Overhunting severely depleted the marine mammal population so that by 1820, scant years after Fort Ross had been established, there was little left to hunt and the Russian-American company instituted a moratorium on hunting the native seals and otters. Although they had initially come to destroy, they ended up establishing the first known marine mammal conservation laws in the Pacific. Their contributions to the 19th century's scientific knowledge of California are measurable.

In December 1851 the Russian American company sold the fort to a familiar name ... John Sutter (remember Sutter's Mill of goldlust fame). Fort Ross's livestock were transferred to Sutter's own fort near Sacramento. The fort changed hands several more times during the 19th century until the California Historical Landmarks Committee purchased the Ross stockade in 1903.

Although my mother is from Beverly Hills (which makes my blood 50% Californian by my own arcane calculations), I admit that I never knew the Russians had staked a claim there -- and right in our own writing period!


Did you California hoydens know that a Russian fort had been established just a few hundred miles from where you live?


And for you four, as well as the other hoydens and our treasured blog visitors -- during your book research, have you ever come across a slice of history that took you by surprise? What was it?

15 Comments:

Blogger Mary Blayney said...

I knew it! I knew it! We lived in Kodiak for 3 years and I was active in the outdoor theatrical that they did every summer on the Russians settlement in Alaska -- learned about Fort Ross at that time.

When me moved to San Francisco I never did get to Fort Ross (one baby and one on the way) so thanks for the details. I did not know about their conservation efforts or the sale of Fort Ross to Sutter.

As for a slice of history that took me by surprise -- I have posted here about it more than once -- to find out that there was a Blayney ancestor who was a significant Regency soldier/(Irish) aristocrat was a delightful discovery.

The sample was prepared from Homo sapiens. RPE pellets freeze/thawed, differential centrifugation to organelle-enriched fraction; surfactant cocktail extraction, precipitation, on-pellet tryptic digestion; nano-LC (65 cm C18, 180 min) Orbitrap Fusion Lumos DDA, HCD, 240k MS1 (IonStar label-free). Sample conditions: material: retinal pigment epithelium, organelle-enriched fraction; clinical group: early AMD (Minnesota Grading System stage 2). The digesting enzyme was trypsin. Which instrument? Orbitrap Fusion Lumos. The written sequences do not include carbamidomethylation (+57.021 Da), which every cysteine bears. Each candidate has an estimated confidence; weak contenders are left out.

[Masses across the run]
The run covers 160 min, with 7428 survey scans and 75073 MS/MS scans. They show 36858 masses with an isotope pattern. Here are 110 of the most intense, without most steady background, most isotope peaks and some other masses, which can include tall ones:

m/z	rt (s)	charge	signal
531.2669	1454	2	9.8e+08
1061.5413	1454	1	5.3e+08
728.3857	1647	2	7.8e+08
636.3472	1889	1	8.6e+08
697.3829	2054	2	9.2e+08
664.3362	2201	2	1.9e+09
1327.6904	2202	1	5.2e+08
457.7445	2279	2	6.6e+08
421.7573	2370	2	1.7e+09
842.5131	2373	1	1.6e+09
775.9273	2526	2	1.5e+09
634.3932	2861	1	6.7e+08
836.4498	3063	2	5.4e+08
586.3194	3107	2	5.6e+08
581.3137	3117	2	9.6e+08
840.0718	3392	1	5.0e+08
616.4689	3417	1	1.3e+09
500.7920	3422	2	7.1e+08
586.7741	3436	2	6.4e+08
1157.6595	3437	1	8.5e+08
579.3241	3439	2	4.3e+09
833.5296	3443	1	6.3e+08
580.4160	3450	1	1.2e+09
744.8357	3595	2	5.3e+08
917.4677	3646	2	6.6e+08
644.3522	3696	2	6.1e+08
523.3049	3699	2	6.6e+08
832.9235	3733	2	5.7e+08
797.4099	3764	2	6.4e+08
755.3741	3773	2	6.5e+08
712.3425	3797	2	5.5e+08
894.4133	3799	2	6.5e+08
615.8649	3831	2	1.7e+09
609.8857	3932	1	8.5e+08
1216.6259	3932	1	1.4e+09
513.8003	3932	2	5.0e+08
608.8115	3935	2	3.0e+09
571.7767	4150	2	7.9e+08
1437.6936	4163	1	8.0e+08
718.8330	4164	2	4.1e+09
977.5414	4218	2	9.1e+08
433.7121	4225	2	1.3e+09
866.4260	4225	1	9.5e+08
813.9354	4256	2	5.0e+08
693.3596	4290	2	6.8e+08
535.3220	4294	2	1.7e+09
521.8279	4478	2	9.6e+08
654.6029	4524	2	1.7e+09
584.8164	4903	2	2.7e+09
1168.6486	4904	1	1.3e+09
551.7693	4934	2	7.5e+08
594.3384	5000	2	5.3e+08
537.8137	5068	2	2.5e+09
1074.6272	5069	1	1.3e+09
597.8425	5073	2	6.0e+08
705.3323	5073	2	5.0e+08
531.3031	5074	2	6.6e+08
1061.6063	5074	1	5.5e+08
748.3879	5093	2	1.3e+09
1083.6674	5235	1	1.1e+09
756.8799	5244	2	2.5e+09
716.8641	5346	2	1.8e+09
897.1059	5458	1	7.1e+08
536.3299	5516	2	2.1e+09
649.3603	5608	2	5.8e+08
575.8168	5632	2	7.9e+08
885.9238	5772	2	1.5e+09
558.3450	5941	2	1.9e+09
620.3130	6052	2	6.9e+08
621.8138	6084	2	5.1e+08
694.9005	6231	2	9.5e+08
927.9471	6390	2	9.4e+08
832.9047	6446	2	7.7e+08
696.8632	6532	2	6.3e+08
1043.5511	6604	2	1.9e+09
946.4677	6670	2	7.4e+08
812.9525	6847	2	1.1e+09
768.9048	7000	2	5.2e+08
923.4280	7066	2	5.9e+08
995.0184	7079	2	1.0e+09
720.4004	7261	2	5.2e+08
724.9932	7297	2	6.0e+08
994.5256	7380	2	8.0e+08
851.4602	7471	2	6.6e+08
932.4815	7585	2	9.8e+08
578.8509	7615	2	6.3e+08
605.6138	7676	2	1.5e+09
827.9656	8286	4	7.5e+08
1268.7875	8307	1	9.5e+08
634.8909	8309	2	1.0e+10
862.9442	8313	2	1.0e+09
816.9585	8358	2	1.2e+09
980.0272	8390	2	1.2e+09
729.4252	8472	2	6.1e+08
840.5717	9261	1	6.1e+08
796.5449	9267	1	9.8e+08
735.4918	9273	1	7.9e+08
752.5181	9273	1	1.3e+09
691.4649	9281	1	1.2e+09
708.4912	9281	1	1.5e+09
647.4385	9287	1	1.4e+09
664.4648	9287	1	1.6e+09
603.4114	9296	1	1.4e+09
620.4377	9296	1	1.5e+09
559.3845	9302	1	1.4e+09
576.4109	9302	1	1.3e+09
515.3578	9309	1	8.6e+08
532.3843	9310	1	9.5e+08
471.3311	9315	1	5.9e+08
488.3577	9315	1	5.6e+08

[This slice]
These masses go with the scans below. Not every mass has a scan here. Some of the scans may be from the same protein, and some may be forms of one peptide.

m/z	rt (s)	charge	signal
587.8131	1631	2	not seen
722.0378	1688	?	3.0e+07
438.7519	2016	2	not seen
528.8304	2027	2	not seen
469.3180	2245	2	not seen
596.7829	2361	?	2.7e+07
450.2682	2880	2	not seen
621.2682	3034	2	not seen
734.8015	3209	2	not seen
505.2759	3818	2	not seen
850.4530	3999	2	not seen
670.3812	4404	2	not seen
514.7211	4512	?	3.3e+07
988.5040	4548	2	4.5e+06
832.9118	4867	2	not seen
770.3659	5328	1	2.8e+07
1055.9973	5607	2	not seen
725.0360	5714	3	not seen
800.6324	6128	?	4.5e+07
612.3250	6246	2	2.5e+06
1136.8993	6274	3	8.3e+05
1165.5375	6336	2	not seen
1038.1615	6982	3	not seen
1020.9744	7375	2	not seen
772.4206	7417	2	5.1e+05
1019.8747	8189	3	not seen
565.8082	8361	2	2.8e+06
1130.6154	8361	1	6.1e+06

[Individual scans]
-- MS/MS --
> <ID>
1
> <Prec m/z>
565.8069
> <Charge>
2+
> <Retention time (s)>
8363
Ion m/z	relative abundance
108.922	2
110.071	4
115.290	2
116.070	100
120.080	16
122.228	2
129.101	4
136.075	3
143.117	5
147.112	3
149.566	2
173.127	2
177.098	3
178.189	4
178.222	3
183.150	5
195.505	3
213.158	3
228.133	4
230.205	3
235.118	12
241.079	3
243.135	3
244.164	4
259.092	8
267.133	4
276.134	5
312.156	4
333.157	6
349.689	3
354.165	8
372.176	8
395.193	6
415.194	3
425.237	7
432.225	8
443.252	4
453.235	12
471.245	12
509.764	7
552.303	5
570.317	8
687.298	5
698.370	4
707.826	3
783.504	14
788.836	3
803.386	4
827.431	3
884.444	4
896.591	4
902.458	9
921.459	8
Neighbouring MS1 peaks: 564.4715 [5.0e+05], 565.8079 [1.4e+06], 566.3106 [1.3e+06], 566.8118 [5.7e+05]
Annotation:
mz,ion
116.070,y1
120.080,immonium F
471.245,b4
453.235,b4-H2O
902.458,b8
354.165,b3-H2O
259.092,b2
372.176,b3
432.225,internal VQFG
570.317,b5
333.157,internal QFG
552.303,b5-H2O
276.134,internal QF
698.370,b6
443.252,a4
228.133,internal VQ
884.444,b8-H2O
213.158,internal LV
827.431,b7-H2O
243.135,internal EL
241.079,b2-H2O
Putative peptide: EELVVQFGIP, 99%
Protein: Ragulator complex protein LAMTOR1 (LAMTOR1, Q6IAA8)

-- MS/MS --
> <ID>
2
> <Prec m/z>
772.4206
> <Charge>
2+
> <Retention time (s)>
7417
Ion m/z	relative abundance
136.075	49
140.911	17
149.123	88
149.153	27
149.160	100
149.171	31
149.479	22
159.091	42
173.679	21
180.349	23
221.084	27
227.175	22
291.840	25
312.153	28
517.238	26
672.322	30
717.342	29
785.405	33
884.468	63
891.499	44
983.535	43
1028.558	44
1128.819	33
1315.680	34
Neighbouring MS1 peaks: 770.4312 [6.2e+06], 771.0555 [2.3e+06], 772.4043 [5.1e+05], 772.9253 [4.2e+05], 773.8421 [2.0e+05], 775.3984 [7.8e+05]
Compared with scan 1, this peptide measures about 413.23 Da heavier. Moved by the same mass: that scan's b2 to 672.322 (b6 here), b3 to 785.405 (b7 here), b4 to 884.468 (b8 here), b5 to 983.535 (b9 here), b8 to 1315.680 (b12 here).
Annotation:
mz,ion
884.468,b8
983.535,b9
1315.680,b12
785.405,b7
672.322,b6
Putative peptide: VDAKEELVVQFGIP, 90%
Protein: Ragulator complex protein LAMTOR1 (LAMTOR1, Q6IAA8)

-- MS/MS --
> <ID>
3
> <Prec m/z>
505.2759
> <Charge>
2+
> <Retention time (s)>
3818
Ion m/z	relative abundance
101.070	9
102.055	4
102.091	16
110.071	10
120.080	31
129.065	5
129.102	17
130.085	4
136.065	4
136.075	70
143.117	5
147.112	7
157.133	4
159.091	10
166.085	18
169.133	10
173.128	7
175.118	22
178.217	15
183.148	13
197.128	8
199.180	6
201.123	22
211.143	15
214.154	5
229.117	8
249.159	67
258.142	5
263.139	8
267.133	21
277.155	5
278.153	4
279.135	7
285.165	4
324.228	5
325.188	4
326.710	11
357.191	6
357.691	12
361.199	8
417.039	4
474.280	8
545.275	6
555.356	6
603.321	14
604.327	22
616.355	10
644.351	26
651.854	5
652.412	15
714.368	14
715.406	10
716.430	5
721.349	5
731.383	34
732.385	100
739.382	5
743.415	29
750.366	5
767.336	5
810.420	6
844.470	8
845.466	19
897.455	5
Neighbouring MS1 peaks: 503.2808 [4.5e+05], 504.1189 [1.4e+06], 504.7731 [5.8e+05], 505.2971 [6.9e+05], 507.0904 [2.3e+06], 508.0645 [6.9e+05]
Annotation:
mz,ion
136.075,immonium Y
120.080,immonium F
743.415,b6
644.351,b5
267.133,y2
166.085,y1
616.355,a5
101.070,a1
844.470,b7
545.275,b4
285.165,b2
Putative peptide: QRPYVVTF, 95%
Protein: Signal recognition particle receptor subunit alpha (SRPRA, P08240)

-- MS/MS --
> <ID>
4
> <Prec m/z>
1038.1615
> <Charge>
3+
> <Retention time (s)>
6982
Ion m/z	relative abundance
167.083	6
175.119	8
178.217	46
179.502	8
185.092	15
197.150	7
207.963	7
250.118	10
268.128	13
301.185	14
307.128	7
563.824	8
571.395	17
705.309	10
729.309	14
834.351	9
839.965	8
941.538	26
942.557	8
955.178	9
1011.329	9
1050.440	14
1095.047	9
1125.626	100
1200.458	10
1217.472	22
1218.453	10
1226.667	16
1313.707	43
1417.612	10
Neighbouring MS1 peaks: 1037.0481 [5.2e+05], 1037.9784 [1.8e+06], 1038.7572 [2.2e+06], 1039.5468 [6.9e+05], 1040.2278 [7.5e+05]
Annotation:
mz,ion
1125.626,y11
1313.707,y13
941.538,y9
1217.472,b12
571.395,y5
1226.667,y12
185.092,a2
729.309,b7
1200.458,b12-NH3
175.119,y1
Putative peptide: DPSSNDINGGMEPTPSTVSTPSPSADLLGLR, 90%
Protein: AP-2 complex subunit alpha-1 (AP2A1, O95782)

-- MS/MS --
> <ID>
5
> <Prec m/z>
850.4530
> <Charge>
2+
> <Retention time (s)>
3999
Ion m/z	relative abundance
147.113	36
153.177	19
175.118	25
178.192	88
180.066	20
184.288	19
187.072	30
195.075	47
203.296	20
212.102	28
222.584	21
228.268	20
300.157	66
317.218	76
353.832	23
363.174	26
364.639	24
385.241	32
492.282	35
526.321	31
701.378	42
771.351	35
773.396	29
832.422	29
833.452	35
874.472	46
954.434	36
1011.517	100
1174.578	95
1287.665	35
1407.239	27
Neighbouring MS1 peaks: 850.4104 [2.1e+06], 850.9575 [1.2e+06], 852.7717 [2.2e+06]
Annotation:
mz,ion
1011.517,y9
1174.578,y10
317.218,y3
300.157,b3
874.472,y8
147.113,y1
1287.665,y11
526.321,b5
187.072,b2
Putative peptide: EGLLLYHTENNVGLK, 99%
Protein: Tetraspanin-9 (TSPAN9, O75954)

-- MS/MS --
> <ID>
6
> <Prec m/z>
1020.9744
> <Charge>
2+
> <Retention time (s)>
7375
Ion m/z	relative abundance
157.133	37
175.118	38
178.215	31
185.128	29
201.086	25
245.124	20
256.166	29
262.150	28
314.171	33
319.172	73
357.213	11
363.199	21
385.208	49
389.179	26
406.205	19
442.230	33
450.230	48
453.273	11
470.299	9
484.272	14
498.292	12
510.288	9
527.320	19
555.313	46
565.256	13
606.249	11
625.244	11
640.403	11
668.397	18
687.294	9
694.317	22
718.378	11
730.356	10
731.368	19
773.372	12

Thanks for sharing that part of your trip, Amanda.

4:31 AM  
Blogger Amanda Elyot said...

Thank you, Mary, for immediately getting my cinematic allusion in the post title (there wasn't enough space to repeat the first phrase and still have room for my punch line).

I've so enjoyed your posts on your dashing ancestor; I think it's just the most marvelous thing to discover your own real-life Regency hero right in the family.

And I'd love to hear about your years in Kodiak some day!

4:40 AM  
Anonymous Kathrynn Dennis said...

I want to be a tourist and go walk around Ft. Ross now. I never knew it was here (close to me in Califorina).

Look at those wide plank floors in the room with spinet! Wow.

Thanks for a great idea for a road trip with my kids, Amanda!

11:14 AM  
Blogger Amanda Elyot said...

Kathrynn, you may just want to move in to the governor's house at Fort Ross. It's surprisingly bright and airy (I was so enamored of the sunlit room with the spinet) and you can't beat the view from the front yard. :) One of my favorite photos from the entire trip is the one looking from the window of the Fort Ross gun tower out at the Pacific.

11:26 AM  
Blogger Louisa Cornell said...

Great photos, Amanda! And what a fascinating slice of American history. Yet another place to put on my list of places to visit before I go on to the great library in the sky.